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ECEM: Eye Closure and Eye Movement in the Treatment of Panic Disorder and Depersonalization Disorder. Director, Milton H. Erickson Institute, NJ 20 Nassau Street Princeton, NJ 08540 Objectives. Define depersonalization disorder (DPD). Differentiate:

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ecem eye closure and eye movement in the treatment of panic disorder and depersonalization disorder

ECEM: Eye Closure and Eye Movement in the Treatment of Panic Disorder and Depersonalization Disorder

Director, Milton H. Erickson Institute, NJ

20 Nassau Street

Princeton, NJ 08540

  • Define depersonalization disorder (DPD).
  • Differentiate:
    • Symptoms of depersonalization in DID, PTSD, and DPD as a subtype of panic disorder
    • Differentiate panic disorder and DPD
  • Learn about ECEM: utilization of eye movements (adapted from EMDR) within hypnosis
  • Apply ECEM to panic and DPD
defining dpd
Defining DPD
  • DPD is characterized by dissociation, depersonalization and derealization, in the absence of disrupted memory or identity. (Knutelska 2004)

DPD involves:

  • Persistent or recurrent experiences of feeling detached from the self, as if one is an outside observer of one’s mental processes or body, e.g., feeling like one is in a dream, "feeling unreal."
dpd symptoms
DPD symptoms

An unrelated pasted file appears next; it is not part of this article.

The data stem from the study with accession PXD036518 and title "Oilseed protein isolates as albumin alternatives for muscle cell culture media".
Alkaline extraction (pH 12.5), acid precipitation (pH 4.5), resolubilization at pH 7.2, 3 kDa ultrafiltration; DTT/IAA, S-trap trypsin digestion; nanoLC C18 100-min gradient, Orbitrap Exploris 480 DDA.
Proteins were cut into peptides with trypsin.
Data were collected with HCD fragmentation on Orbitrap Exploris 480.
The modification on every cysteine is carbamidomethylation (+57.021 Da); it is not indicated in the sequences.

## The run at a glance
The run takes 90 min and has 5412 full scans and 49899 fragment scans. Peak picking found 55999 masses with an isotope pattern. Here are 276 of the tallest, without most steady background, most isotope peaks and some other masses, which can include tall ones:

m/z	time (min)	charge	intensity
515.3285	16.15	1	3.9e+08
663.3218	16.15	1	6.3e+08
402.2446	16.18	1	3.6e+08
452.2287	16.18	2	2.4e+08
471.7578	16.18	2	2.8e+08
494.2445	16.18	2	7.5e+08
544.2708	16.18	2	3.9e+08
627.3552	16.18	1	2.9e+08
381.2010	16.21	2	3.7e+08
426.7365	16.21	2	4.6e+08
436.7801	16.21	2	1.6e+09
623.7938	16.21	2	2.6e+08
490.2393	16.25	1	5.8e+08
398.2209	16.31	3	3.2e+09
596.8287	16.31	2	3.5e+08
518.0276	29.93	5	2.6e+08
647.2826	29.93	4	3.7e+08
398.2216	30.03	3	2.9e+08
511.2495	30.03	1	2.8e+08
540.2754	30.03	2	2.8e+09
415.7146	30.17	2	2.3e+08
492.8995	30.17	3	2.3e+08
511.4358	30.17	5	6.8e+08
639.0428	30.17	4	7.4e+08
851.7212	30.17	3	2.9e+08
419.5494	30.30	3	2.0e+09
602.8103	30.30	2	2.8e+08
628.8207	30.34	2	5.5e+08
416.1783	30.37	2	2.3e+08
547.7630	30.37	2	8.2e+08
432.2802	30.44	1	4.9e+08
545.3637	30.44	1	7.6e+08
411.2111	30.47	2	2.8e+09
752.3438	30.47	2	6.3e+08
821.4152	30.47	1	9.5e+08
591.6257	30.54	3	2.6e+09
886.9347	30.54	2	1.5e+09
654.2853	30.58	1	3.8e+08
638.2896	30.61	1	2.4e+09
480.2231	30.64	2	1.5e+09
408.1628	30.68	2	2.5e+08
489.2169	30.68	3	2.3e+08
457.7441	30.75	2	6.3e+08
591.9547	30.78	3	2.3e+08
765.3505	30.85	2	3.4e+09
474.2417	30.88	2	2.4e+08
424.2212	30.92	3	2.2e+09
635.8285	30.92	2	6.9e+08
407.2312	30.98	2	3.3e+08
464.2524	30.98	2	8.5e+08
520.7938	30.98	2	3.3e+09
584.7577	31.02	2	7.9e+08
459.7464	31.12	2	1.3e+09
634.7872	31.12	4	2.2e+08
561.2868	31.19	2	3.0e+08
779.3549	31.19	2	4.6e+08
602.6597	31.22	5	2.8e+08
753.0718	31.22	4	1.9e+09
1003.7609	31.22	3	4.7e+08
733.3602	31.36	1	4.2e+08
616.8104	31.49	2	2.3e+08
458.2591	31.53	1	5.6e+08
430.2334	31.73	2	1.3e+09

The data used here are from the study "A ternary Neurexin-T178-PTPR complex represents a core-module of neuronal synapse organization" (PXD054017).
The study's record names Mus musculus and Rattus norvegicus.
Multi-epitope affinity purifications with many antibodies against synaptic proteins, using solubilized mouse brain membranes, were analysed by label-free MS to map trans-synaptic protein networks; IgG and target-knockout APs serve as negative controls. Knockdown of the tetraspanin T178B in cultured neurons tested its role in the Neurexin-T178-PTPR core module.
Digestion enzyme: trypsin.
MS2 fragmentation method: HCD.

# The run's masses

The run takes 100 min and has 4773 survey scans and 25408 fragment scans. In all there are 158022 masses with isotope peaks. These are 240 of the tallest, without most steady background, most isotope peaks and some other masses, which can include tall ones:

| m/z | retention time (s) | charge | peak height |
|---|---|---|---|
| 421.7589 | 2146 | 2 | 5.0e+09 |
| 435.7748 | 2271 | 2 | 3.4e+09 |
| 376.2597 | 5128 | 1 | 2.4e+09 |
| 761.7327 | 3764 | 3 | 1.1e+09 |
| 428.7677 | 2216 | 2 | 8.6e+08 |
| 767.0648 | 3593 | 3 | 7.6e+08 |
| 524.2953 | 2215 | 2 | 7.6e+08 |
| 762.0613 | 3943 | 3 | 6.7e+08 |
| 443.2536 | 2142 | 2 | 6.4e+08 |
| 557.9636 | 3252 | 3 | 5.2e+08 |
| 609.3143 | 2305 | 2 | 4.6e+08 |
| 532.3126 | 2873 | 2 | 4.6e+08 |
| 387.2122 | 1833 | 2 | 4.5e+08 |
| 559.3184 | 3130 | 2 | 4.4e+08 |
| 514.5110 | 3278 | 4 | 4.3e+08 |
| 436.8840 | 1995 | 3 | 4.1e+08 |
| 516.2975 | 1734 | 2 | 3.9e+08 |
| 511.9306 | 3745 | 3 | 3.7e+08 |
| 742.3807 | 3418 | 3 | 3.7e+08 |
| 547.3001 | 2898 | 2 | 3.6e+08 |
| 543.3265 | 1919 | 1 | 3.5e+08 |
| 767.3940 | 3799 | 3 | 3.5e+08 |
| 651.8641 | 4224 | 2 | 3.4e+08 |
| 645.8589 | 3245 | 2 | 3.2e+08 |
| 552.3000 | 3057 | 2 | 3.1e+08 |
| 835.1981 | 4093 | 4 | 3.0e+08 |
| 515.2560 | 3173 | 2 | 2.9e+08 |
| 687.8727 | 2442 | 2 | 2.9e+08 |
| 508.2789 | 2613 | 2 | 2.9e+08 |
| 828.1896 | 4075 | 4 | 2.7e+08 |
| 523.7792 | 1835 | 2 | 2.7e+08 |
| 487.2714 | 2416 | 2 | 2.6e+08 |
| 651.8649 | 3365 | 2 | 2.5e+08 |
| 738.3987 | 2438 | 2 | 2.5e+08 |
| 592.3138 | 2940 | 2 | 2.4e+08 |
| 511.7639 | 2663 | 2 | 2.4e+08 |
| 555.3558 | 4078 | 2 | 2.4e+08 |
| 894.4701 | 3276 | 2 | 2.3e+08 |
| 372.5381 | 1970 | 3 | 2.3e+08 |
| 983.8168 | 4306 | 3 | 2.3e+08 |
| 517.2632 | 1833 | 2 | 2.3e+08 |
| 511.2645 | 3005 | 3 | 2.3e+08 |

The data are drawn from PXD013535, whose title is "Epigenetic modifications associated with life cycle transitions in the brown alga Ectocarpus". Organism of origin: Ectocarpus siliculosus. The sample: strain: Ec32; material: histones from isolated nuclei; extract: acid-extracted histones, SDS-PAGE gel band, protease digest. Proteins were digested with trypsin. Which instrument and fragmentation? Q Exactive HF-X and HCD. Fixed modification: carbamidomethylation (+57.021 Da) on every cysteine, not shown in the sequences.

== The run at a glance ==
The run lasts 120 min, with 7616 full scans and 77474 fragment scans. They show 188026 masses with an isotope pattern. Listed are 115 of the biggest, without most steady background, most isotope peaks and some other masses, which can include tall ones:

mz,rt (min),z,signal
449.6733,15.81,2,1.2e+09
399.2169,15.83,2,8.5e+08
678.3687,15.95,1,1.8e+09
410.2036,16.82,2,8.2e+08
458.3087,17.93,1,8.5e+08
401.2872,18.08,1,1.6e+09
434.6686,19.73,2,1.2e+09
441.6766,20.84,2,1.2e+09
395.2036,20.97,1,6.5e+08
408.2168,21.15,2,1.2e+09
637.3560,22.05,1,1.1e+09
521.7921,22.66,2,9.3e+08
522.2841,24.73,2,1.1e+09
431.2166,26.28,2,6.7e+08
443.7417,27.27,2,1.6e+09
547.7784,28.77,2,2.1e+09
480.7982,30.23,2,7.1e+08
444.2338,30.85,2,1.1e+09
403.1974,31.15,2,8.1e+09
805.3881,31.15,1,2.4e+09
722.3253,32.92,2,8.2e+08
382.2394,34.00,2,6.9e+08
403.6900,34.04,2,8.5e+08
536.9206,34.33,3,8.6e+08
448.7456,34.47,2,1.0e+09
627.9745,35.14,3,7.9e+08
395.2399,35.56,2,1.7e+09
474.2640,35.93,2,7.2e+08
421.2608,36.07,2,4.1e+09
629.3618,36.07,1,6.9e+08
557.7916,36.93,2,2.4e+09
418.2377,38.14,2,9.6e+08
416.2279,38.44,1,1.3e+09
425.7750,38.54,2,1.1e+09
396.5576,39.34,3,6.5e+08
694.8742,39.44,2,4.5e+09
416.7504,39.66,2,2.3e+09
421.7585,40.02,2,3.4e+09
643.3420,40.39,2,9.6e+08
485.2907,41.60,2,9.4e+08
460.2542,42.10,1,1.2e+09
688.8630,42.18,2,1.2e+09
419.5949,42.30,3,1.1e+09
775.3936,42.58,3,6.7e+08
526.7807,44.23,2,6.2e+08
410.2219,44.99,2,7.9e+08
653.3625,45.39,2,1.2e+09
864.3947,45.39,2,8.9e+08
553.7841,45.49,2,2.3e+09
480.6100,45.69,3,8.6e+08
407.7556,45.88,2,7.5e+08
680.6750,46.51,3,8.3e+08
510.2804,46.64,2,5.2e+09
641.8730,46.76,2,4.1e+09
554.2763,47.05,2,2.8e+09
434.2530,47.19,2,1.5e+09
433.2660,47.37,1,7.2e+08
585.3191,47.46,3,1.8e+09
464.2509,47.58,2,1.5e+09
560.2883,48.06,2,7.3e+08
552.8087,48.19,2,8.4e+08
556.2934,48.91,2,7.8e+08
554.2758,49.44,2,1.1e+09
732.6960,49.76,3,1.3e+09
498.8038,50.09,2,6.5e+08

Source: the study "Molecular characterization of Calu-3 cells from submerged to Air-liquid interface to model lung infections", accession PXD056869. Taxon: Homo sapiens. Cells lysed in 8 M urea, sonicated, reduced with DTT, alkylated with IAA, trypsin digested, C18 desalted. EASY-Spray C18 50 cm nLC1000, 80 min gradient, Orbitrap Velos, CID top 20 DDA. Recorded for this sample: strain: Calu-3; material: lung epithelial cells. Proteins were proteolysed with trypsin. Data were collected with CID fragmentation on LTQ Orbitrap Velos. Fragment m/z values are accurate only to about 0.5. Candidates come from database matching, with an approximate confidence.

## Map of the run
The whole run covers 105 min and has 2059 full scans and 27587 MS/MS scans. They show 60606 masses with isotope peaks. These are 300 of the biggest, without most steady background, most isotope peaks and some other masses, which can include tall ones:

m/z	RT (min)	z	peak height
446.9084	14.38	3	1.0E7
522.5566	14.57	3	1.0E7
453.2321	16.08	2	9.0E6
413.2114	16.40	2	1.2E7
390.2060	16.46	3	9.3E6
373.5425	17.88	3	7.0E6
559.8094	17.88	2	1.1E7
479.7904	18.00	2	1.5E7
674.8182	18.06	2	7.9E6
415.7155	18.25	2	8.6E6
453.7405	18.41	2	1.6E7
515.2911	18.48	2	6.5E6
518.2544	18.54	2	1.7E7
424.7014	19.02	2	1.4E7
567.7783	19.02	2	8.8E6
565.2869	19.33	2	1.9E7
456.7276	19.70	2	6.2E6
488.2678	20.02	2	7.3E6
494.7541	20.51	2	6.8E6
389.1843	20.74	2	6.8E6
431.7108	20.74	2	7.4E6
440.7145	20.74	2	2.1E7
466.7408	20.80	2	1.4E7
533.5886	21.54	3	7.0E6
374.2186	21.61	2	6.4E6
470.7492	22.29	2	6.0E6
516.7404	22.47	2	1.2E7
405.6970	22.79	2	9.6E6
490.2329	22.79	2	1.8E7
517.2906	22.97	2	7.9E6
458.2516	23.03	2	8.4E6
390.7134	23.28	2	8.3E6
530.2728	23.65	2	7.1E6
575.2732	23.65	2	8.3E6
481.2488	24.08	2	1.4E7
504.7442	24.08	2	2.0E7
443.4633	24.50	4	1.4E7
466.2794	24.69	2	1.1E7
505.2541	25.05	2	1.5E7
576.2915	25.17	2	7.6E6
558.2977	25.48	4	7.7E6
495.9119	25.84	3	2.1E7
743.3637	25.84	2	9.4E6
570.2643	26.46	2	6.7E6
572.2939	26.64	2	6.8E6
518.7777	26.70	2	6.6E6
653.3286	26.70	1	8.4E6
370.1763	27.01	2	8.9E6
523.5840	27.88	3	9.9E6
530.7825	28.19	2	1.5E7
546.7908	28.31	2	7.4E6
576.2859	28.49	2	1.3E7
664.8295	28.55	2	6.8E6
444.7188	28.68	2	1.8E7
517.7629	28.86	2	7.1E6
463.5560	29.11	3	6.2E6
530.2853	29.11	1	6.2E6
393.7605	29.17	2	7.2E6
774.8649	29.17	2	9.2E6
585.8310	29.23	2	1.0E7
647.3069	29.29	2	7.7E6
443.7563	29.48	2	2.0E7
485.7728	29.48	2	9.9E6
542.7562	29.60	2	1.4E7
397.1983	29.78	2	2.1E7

• Sensory and affective blunting, cognitive freezing, impaired attention, perceptual changes.
  • De-realization ( De-realization is a distinct disorder but rarely occurs on its own).
  • Despite "feeling unreal," reality testing remains intact.
  • There is anxiety and distress.
  • No gender differences
  • Age of onset is between 16 and 21
  • DPD is a chronic disorder with intermittent episodes.
precipitating factors
Precipitating Factors
  • Precipitating factors include interpersonal stress, reactions to medication, negative affects, perceived threatening situations, unfamiliar environments
  • The onset of DPD may be traced to drug use, but is not maintained by the use of alcohol or drugs
dpd is conceptualized as a subtype of panic
DPD is conceptualized as a subtype of panic

There is an overlap of symptoms:

Attacks seem to come out of the blue

  • There are avoidance behaviors which maintain the disorder
  • There is a high level of anticipatory anxiety
  • There is excessive self-monitoring in anticipation of attacks, fear of loss of control, fear of going crazy, belief something terrible is happening, that cannot be controlled.